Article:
Why Modesty in Dress (and Especially at Mass) is Important

“We like seeing you in church — just not so much of you.”

Flora Macdonald Reid, “The First Communion,” 1894
Flora Macdonald Reid, “The First Communion,” 1894 (photo: Public Domain)

Fr. Kevin Cusick requested recently via Twitter that women dress modestly for church (“please help the priest to protect the purity of men at holy Mass by choosing to dress modestly”) and was attacked viciously online by critics. I asked some Catholics leaders who have addressed the topic publicly to share their thoughts about modesty in dress.


Leah Darrow is a former New York City model and contestant on America’s Next Top Model turned Catholic speaker. She believes, “Modesty is more than just the length of a hemline. It’s about our conversations, how we treat people, and how we love others. Modesty protects our purity and the mystery of a person. In our society, it gets a bad rap. It’s actually quite attractive.”

Referencing the Catechism of the Catholic Church (2522-2523), she continued, “Modesty is decency. It inspires one’s choice of clothing. It keeps silence or reserve where there is evident risk of unhealthy curiosity. It is discreet.”

“There is modesty of feelings as well as of the body. It protests, for example, against the voyeuristic explorations of the human body in certain advertisements, or against the solicitations of certain media that go too far in the exhibition of intimate things. Modesty inspires a way of life which makes it possible to resist the allurements of fashion and the pressures of prevailing ideologies.”


Chris Stefanick has found that discussions of chastity and modesty are a particularly effective way of teaching the Gospel: “It provides me with an opportunity to discuss the longings we all have, and how we often try to fill them in the wrong ways.”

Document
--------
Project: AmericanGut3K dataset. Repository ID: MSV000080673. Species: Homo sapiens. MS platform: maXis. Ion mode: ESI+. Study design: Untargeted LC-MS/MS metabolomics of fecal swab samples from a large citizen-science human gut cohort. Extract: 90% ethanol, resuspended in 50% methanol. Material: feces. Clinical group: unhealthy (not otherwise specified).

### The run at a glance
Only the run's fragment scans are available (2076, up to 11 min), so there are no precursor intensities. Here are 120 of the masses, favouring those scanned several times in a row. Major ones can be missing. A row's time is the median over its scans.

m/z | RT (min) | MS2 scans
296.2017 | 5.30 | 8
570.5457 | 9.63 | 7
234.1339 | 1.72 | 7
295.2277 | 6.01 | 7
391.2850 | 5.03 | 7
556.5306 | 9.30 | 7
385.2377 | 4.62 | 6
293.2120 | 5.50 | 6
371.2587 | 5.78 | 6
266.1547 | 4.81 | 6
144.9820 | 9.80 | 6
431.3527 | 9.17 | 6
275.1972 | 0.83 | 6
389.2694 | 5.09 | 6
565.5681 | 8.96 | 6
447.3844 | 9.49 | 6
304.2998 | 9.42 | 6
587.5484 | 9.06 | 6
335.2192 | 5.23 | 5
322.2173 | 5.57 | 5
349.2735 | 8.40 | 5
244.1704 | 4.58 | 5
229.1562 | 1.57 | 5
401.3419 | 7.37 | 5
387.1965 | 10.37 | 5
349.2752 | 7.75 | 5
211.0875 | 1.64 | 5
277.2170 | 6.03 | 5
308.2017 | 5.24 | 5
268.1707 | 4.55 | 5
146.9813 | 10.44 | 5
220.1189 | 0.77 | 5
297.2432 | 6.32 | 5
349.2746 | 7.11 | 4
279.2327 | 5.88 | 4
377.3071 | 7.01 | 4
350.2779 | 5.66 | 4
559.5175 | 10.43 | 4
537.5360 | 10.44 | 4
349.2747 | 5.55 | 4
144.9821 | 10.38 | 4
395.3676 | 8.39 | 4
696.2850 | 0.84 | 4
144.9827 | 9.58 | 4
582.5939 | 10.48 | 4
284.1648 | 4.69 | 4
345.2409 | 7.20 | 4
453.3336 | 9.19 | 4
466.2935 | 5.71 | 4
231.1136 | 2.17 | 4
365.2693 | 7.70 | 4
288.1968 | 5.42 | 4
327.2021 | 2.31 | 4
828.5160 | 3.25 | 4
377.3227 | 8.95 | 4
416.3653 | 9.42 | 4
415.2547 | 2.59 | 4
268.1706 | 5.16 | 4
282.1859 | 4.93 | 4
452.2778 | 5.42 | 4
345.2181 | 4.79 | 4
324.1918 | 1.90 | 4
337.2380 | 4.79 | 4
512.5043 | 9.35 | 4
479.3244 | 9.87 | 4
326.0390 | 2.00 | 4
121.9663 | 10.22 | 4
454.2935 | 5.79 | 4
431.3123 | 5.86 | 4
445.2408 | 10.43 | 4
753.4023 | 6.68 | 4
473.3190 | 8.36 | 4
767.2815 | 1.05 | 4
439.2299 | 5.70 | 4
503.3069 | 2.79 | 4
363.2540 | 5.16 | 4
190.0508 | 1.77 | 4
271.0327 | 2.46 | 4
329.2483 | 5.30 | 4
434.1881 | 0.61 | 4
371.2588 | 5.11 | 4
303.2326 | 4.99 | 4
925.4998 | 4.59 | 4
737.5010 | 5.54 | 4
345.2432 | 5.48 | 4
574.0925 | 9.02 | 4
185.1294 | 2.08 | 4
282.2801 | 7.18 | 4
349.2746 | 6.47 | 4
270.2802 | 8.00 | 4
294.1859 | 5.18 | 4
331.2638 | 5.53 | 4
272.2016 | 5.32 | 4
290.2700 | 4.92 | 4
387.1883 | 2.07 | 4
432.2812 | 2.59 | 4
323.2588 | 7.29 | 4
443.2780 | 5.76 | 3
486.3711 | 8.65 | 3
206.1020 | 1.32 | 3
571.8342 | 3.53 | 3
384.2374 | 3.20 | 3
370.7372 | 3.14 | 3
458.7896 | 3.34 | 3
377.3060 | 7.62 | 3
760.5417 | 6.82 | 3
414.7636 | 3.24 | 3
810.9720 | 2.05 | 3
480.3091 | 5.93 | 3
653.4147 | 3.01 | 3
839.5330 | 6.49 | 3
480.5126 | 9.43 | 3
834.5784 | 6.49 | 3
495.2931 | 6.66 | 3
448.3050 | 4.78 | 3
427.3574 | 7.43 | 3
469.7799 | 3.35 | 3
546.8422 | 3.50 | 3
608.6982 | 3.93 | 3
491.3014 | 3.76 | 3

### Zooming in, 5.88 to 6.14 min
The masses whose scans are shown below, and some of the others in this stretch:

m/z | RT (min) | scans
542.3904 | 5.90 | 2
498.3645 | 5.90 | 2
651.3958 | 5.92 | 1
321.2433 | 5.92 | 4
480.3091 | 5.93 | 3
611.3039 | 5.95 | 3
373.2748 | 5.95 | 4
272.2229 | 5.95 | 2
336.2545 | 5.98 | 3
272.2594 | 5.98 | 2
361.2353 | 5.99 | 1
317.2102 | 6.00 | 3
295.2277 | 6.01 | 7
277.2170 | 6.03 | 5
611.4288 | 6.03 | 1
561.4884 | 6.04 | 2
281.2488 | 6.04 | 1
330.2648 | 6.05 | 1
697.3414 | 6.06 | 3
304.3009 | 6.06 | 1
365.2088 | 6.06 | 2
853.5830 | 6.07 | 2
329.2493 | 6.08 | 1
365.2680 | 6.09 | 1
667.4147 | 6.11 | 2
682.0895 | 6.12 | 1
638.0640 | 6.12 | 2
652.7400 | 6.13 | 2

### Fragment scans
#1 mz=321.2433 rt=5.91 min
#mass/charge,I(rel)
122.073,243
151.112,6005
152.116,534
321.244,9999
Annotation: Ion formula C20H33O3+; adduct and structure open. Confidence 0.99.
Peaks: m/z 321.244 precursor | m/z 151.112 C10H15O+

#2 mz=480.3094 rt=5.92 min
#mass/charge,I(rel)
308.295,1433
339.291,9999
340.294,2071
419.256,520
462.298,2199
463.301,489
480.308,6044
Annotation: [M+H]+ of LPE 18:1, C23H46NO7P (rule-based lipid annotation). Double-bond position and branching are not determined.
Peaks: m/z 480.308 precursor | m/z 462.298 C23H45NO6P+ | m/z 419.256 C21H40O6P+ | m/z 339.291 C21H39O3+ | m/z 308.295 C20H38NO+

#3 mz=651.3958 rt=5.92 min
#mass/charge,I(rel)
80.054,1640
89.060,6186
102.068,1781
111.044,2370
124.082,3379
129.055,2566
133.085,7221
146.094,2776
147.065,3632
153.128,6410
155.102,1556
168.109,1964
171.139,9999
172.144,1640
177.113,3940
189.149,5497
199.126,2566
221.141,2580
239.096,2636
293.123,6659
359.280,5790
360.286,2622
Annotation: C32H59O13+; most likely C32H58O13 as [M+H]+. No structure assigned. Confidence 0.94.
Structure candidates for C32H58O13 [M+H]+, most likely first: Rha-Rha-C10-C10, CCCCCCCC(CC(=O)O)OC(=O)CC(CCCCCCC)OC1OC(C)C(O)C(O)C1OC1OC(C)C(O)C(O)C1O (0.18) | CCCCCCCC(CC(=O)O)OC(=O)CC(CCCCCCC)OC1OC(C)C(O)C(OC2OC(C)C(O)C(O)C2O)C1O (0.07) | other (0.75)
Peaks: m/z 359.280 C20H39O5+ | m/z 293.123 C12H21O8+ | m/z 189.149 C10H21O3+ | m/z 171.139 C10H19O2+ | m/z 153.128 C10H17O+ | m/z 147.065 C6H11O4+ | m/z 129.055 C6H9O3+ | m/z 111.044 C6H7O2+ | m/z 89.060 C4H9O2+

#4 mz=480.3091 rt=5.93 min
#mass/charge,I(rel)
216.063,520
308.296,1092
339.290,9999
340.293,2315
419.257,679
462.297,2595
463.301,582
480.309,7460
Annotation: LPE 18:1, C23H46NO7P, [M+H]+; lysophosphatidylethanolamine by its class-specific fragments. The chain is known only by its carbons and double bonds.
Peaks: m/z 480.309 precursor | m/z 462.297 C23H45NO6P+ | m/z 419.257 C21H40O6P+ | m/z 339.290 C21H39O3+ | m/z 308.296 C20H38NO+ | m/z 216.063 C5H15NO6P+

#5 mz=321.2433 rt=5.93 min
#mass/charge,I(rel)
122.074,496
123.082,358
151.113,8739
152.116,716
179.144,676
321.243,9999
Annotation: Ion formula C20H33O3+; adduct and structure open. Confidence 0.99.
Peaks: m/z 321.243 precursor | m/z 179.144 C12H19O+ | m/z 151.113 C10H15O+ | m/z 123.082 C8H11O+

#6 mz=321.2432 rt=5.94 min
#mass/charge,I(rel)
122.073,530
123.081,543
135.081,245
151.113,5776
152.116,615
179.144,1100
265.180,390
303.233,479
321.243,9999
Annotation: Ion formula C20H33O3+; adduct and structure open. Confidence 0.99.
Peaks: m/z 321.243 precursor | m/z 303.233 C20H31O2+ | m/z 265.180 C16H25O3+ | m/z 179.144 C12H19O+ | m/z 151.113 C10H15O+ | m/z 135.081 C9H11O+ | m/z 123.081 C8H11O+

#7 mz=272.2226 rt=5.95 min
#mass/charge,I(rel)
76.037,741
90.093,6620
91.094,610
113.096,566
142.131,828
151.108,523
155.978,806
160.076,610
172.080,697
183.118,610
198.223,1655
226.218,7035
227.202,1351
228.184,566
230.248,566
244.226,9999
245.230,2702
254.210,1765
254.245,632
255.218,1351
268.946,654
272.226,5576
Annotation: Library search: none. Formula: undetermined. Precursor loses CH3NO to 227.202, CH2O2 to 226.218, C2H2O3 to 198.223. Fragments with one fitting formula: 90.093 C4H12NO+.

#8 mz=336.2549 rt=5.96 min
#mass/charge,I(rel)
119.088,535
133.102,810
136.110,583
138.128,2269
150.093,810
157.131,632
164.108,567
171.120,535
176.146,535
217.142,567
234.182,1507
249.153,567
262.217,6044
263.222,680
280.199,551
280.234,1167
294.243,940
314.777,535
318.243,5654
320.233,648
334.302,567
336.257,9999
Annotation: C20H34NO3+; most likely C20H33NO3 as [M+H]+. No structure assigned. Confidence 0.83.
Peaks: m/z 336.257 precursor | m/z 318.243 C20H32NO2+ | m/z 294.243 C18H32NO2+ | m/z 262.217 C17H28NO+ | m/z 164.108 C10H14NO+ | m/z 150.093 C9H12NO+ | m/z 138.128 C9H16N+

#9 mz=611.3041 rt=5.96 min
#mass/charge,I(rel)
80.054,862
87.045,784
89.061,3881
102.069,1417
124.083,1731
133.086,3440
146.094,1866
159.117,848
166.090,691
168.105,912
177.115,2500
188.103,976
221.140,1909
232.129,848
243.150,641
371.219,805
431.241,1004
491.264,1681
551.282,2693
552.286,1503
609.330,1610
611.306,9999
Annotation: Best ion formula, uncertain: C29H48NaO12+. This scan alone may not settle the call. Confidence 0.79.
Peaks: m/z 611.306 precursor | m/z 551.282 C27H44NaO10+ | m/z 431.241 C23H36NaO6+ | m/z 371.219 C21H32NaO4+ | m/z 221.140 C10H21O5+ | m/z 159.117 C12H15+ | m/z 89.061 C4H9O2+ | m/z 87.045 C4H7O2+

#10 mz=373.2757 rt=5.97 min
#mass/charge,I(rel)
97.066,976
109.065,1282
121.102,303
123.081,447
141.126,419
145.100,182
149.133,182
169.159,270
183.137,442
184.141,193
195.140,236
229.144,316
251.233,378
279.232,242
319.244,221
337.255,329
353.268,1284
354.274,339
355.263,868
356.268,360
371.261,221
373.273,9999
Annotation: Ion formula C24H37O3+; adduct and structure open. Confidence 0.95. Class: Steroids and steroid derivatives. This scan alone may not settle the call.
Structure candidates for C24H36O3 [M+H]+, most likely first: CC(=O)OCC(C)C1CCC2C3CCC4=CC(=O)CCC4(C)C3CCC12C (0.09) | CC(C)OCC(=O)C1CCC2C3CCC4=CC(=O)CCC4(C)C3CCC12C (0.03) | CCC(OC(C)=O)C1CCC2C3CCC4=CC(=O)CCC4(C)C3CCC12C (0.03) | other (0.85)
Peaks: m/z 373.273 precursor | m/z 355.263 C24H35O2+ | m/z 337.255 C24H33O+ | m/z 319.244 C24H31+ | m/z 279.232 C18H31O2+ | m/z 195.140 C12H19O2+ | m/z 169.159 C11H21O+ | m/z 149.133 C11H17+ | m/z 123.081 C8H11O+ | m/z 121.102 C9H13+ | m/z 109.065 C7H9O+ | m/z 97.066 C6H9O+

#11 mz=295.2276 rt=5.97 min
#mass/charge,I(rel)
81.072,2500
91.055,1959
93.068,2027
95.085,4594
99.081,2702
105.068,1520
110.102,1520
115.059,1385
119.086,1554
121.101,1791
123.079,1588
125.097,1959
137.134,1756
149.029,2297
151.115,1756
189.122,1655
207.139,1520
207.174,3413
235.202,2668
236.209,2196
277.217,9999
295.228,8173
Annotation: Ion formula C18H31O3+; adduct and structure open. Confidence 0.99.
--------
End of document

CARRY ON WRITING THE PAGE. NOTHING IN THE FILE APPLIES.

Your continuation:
Even when addressing audiences in a secular venue, he has ample statistics to demonstrate that chastity and the modest lifestyle that goes with it leads to better health, happier marriages, greater financial success and more spiritual fulfillment. He said, “Despite the fact that I’m speaking against the culture, the reaction I get to my talks has been amazing. People don’t realize the positives of purity.”


Benedictine Father Gregory Pilcher, previously served as pastor of Holy Redeemer Church in El Dorado, Arkansas. When he was at the parish, the parish had dress code that allowed parishioners to wear casual clothes, provided they are “clean, neat and modest.” [his emphasis] He posted the policy on the parish website, in the parish bulletin and announced it from the pulpit. 

He recalled one family in particular that refused to comply. Father was celebrating Mass one day and noticed a young woman in the congregation wearing a skimpy dress. He spoke to her afterward, requesting she wear clothes that “left more to the imagination.” She objected, saying she had worn the dress to other parishes without incident and that it was her right to dress as she wished. She returned with her parents, who joined in her protest.

In response, Father said, “I asked them if it would be okay if I wore only a bathing suit with the right liturgical colors and thongs to celebrate Mass. But my argument didn’t work; they insisted what I wore wouldn’t matter either.”

The family continued to attend Mass with the daughter wearing whatever she pleased, still annoyed that Father brought up the subject. They’d come to the 10 a.m. Mass every Sunday, “sitting there glaring at me.”

But despite the grief the one family caused, most of the 300 families in the community were supportive. In fact, he recalled, some of the parishioners were more outspoken and aggressive about the policy than he was.


Fr. Anthony Stubeda, pastor of Holy Family Church in Silver Lake, Minnesota, has requested church modesty from his small parish via a parish bulletin insert entitled, “Modest and Appropriate Dress for Mass and Other Church Related Activities.” Among other things, it declares that “dressing up for Mass is not out-of-date” and asks parents to monitor the dress of their children. It concludes, “Blame Adam and Eve! Ever since their fall, nakedness has been a spiritual issue. We are not living in Paradise where sin and temptation do not exist and nothing can harm us and others; we are living in a world where temptations and sin are a reality.”

Recognizing it can be a sensitive subject, Fr. Stubeda has used humor when addressing it. He said, “When the issue arises, I tell our parishioners, we like seeing you in church — just not so much of you.”

But the impetus for requesting modest dress often does not come from him, he noted, but from the parishioners themselves, particularly parents. He said, “They get concerned that people wear clothes to church that are too informal and too revealing. They ask me to say something, and I do.”

He continued, “Our society has changed in regards to its attitudes on dressing up. That said, it’s not going to hurt anyone to wear a pair of long pants for the time it takes to go to Mass. I tell people, ‘We want you here; we just want you to be respectful and dress appropriately.’”